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Is Dementia Hereditary?




Dementia is a cognitive condition that affects over 50 million people worldwide! A cognitive condition is one which affects the brain. The damage dementia causes to the brain results in the recognisable outward symptoms of memory-loss, confusion, impaired judgement and behavioural changes. Science has come a long way towards understanding dementia and today many treatments are available which can help to ease the outward symptoms experienced by patients. That said, there is not yet a treatment for Dementia and that is, at least partly, because we still do not know for certain exactly what causes Dementia. Many people who have known family members and loved-ones with Dementia fear that they may inherit the condition genetically.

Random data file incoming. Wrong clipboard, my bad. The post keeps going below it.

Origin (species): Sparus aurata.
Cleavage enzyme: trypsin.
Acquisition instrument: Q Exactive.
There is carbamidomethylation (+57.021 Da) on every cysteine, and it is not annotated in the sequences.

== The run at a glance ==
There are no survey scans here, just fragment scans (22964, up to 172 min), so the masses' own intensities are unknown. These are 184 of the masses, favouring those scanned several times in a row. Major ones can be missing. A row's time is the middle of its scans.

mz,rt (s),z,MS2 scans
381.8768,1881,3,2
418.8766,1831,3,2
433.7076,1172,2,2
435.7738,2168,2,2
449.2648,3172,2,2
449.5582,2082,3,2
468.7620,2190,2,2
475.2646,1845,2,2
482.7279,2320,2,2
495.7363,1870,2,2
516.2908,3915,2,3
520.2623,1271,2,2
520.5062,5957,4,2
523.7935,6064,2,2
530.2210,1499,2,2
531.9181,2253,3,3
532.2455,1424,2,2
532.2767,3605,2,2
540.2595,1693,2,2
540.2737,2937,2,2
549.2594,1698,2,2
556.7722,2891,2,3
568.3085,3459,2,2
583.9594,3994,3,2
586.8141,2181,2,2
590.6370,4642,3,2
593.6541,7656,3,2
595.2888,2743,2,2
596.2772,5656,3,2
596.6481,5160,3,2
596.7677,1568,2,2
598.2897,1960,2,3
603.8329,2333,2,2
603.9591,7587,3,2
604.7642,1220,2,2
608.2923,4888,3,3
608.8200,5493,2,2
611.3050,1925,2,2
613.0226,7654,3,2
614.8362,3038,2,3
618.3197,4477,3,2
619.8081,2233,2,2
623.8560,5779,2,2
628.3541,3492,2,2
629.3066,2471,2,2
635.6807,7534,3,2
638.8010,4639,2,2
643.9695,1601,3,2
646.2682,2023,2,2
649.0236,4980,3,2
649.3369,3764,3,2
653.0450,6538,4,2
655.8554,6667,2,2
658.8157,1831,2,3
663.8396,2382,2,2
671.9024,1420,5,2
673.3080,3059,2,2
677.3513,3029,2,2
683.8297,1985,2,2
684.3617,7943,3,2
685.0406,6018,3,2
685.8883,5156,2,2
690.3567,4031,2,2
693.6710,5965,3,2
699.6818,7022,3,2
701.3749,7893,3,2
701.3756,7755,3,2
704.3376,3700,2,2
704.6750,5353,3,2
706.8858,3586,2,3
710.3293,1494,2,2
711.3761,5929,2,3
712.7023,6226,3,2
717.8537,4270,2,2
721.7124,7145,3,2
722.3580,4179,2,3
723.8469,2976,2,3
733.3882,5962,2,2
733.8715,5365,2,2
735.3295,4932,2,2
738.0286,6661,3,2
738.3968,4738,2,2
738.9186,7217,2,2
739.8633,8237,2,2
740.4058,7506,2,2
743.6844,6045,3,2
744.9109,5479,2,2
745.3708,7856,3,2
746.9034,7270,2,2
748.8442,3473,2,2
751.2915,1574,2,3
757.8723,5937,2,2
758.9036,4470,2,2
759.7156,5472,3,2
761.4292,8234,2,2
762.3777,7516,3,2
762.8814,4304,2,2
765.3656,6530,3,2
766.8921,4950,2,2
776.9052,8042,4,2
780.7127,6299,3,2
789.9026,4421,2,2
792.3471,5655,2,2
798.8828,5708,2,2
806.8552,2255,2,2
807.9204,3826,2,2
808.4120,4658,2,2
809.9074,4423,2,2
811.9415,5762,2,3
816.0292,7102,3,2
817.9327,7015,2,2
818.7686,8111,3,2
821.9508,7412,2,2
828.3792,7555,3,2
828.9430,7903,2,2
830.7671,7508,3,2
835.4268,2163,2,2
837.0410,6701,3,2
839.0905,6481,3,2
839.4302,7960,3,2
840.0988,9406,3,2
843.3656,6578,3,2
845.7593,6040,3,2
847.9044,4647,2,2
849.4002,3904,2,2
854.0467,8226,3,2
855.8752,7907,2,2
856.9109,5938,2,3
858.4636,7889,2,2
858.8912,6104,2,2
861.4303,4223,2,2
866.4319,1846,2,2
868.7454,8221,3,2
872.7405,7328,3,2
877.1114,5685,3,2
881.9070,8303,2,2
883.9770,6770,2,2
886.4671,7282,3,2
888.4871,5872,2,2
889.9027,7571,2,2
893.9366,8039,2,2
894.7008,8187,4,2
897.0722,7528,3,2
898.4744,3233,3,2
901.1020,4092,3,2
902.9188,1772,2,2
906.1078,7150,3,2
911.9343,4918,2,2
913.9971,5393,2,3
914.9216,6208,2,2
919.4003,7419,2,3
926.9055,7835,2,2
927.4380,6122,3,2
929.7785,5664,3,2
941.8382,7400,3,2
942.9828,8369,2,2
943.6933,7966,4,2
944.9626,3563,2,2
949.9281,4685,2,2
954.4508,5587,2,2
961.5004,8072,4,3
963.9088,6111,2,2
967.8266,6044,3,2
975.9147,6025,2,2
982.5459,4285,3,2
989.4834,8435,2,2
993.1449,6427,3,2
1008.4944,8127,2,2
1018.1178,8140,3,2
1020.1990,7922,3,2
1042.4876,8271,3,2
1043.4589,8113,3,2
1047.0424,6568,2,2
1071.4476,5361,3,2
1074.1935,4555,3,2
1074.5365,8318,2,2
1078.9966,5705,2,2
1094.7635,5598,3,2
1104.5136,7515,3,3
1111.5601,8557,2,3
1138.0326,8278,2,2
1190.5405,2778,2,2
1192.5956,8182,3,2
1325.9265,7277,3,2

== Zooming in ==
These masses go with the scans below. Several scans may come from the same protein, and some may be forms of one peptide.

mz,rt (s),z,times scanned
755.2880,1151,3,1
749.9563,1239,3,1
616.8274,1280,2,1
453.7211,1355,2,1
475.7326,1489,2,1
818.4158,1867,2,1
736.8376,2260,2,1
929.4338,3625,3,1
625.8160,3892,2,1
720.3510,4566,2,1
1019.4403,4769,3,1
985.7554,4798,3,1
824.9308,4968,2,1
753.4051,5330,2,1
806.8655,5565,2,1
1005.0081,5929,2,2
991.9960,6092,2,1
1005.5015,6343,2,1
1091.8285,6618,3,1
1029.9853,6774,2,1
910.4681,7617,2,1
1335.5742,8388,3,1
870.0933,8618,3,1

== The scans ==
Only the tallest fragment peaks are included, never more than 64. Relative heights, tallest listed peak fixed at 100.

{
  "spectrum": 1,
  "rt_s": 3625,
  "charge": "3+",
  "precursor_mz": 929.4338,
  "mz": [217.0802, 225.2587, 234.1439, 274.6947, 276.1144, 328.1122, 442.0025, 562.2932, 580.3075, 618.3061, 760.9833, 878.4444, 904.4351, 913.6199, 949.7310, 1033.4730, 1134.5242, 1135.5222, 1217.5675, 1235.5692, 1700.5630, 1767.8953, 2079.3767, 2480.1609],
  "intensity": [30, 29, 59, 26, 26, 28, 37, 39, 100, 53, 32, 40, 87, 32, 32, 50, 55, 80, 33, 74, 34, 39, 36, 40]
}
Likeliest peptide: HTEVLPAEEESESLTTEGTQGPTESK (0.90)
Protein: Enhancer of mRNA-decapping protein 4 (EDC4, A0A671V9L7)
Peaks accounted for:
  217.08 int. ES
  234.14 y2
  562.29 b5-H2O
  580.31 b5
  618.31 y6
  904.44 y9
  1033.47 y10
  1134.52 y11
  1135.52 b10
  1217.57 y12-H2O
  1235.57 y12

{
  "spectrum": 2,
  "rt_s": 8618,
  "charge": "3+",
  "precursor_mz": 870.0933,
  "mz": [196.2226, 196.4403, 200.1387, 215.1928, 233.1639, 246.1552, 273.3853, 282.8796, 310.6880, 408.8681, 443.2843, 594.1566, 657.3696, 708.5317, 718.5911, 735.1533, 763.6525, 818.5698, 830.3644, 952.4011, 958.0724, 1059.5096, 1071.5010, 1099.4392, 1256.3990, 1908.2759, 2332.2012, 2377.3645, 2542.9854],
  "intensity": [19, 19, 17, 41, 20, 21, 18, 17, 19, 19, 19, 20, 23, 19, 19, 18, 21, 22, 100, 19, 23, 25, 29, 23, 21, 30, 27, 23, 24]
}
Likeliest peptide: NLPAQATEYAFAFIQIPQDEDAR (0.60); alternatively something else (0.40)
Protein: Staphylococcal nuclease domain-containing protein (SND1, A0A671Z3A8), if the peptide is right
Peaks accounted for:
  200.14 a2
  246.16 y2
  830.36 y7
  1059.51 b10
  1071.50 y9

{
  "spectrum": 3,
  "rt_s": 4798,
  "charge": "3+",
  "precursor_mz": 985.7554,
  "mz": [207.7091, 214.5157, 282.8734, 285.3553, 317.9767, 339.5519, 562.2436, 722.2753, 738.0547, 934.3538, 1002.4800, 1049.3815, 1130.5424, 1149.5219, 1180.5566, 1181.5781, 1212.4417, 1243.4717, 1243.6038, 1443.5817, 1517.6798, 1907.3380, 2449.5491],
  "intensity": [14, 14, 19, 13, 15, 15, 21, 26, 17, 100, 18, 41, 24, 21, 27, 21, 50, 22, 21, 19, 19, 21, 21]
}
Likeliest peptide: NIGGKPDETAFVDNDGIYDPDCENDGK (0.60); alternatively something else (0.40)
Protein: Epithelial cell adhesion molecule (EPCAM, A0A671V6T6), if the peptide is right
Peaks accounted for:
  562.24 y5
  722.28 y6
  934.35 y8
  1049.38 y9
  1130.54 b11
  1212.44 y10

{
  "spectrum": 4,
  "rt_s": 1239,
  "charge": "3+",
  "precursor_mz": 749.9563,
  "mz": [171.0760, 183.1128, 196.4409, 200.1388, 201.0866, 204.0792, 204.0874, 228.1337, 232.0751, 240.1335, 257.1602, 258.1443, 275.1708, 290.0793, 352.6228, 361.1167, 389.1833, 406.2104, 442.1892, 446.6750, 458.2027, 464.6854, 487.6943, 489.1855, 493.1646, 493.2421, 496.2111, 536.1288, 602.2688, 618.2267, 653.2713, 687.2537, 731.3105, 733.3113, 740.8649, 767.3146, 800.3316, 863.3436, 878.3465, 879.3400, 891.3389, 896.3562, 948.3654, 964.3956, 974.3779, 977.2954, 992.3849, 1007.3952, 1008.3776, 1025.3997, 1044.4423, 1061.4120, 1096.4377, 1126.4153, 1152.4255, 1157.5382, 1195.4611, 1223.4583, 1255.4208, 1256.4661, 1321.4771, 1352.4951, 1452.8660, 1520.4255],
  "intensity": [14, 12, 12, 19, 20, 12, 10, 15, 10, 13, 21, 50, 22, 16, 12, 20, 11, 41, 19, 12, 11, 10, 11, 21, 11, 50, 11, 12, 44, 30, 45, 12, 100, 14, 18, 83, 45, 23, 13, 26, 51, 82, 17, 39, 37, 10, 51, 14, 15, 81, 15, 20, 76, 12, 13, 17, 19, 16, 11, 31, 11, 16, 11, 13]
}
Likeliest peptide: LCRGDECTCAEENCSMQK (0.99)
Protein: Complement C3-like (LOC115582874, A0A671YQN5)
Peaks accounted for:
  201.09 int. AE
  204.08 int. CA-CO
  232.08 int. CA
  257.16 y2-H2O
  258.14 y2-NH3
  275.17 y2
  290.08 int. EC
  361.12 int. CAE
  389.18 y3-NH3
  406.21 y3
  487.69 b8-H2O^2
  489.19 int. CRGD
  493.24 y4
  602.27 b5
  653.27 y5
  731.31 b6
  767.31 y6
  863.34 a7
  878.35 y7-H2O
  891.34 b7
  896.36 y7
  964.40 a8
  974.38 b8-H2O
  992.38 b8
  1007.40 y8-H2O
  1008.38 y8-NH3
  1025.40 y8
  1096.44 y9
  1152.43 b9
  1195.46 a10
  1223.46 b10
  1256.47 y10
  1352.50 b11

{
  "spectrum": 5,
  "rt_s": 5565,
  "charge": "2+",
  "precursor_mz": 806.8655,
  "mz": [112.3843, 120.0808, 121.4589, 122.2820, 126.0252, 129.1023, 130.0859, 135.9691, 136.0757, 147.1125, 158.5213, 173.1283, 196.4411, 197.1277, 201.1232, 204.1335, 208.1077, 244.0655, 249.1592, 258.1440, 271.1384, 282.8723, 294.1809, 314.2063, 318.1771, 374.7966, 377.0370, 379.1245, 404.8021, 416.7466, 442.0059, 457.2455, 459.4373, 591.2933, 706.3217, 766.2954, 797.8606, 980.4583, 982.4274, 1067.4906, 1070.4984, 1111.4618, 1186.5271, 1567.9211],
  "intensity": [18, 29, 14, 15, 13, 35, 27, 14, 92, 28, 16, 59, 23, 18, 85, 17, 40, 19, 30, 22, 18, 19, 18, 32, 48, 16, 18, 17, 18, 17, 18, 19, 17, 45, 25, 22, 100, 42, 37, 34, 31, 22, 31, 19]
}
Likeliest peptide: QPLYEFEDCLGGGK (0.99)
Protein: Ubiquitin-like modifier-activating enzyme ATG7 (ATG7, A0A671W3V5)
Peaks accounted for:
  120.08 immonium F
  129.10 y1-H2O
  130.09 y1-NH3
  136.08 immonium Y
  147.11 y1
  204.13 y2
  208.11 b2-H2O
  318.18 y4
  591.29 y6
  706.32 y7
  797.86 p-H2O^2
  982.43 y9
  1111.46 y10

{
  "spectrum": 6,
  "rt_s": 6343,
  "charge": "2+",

The reality, however, is that there is no reason to panic in most cases. Dementia is not often inherited genetically. There are some instances where this is the case but it depends largely on the type of dementia. Types and Causes of Dementia The most common type of Dementia - Alzheimer’s Disease (AD), is perhaps the most feared of all types of Dementia, but even this is extremely unlikely to be inherited. Whilst there are cases of AD being evident in family lines, statistics suggest that in 99% of cases, the condition is not inherited. These figures are slightly more significant for both Frontotemporal Dementia and Lewy Body Dementia, however neither of these are considered ‘genetic conditions’, rather there is simply an increased risk of developing the conditions if family members in previous generations have been affected. Meanwhile, Vascular Dementia is most-often caused by other conditions related to the heart such as stroke and high blood-pressure. This makes Vascular Dementia far more likely to be a result of an unhealthy lifestyle rather than genetics.  Similarly, TBI Dementias are typically caused by as a result of sudden injuries, meaning they are also not inherited conditions. Reducing Your Risk Understanding that dementia is, in the majority of cases, not a genetically inherited condition actually enables us to be far more positive about our own outlook for the future. Scientists believe that dementia is, instead, related in part to lifestyle factors. This means that by adopting a healthy lifestyle, we can actually reduce our future risk of dementia. The groundbreaking ‘FINGER’ study into the links between lifestyle and dementia found that a healthy lifestyle comprising of four key elements could significantly reduce a person’s likelihood of developing dementia. The four key elements are: A healthy diet, regular exercise, brain training and frequent social interaction. Knowing that we can all do take steps to reduce our own risk of dementia allows us to be far more optimistic about ageing than if dementia were simply an inherited condition that was unavoidable if it ran in our family. For more help building a healthy lifestyle to reduce your risk of dementia, check out the MindMate app to find all the tools you to live a healthy style!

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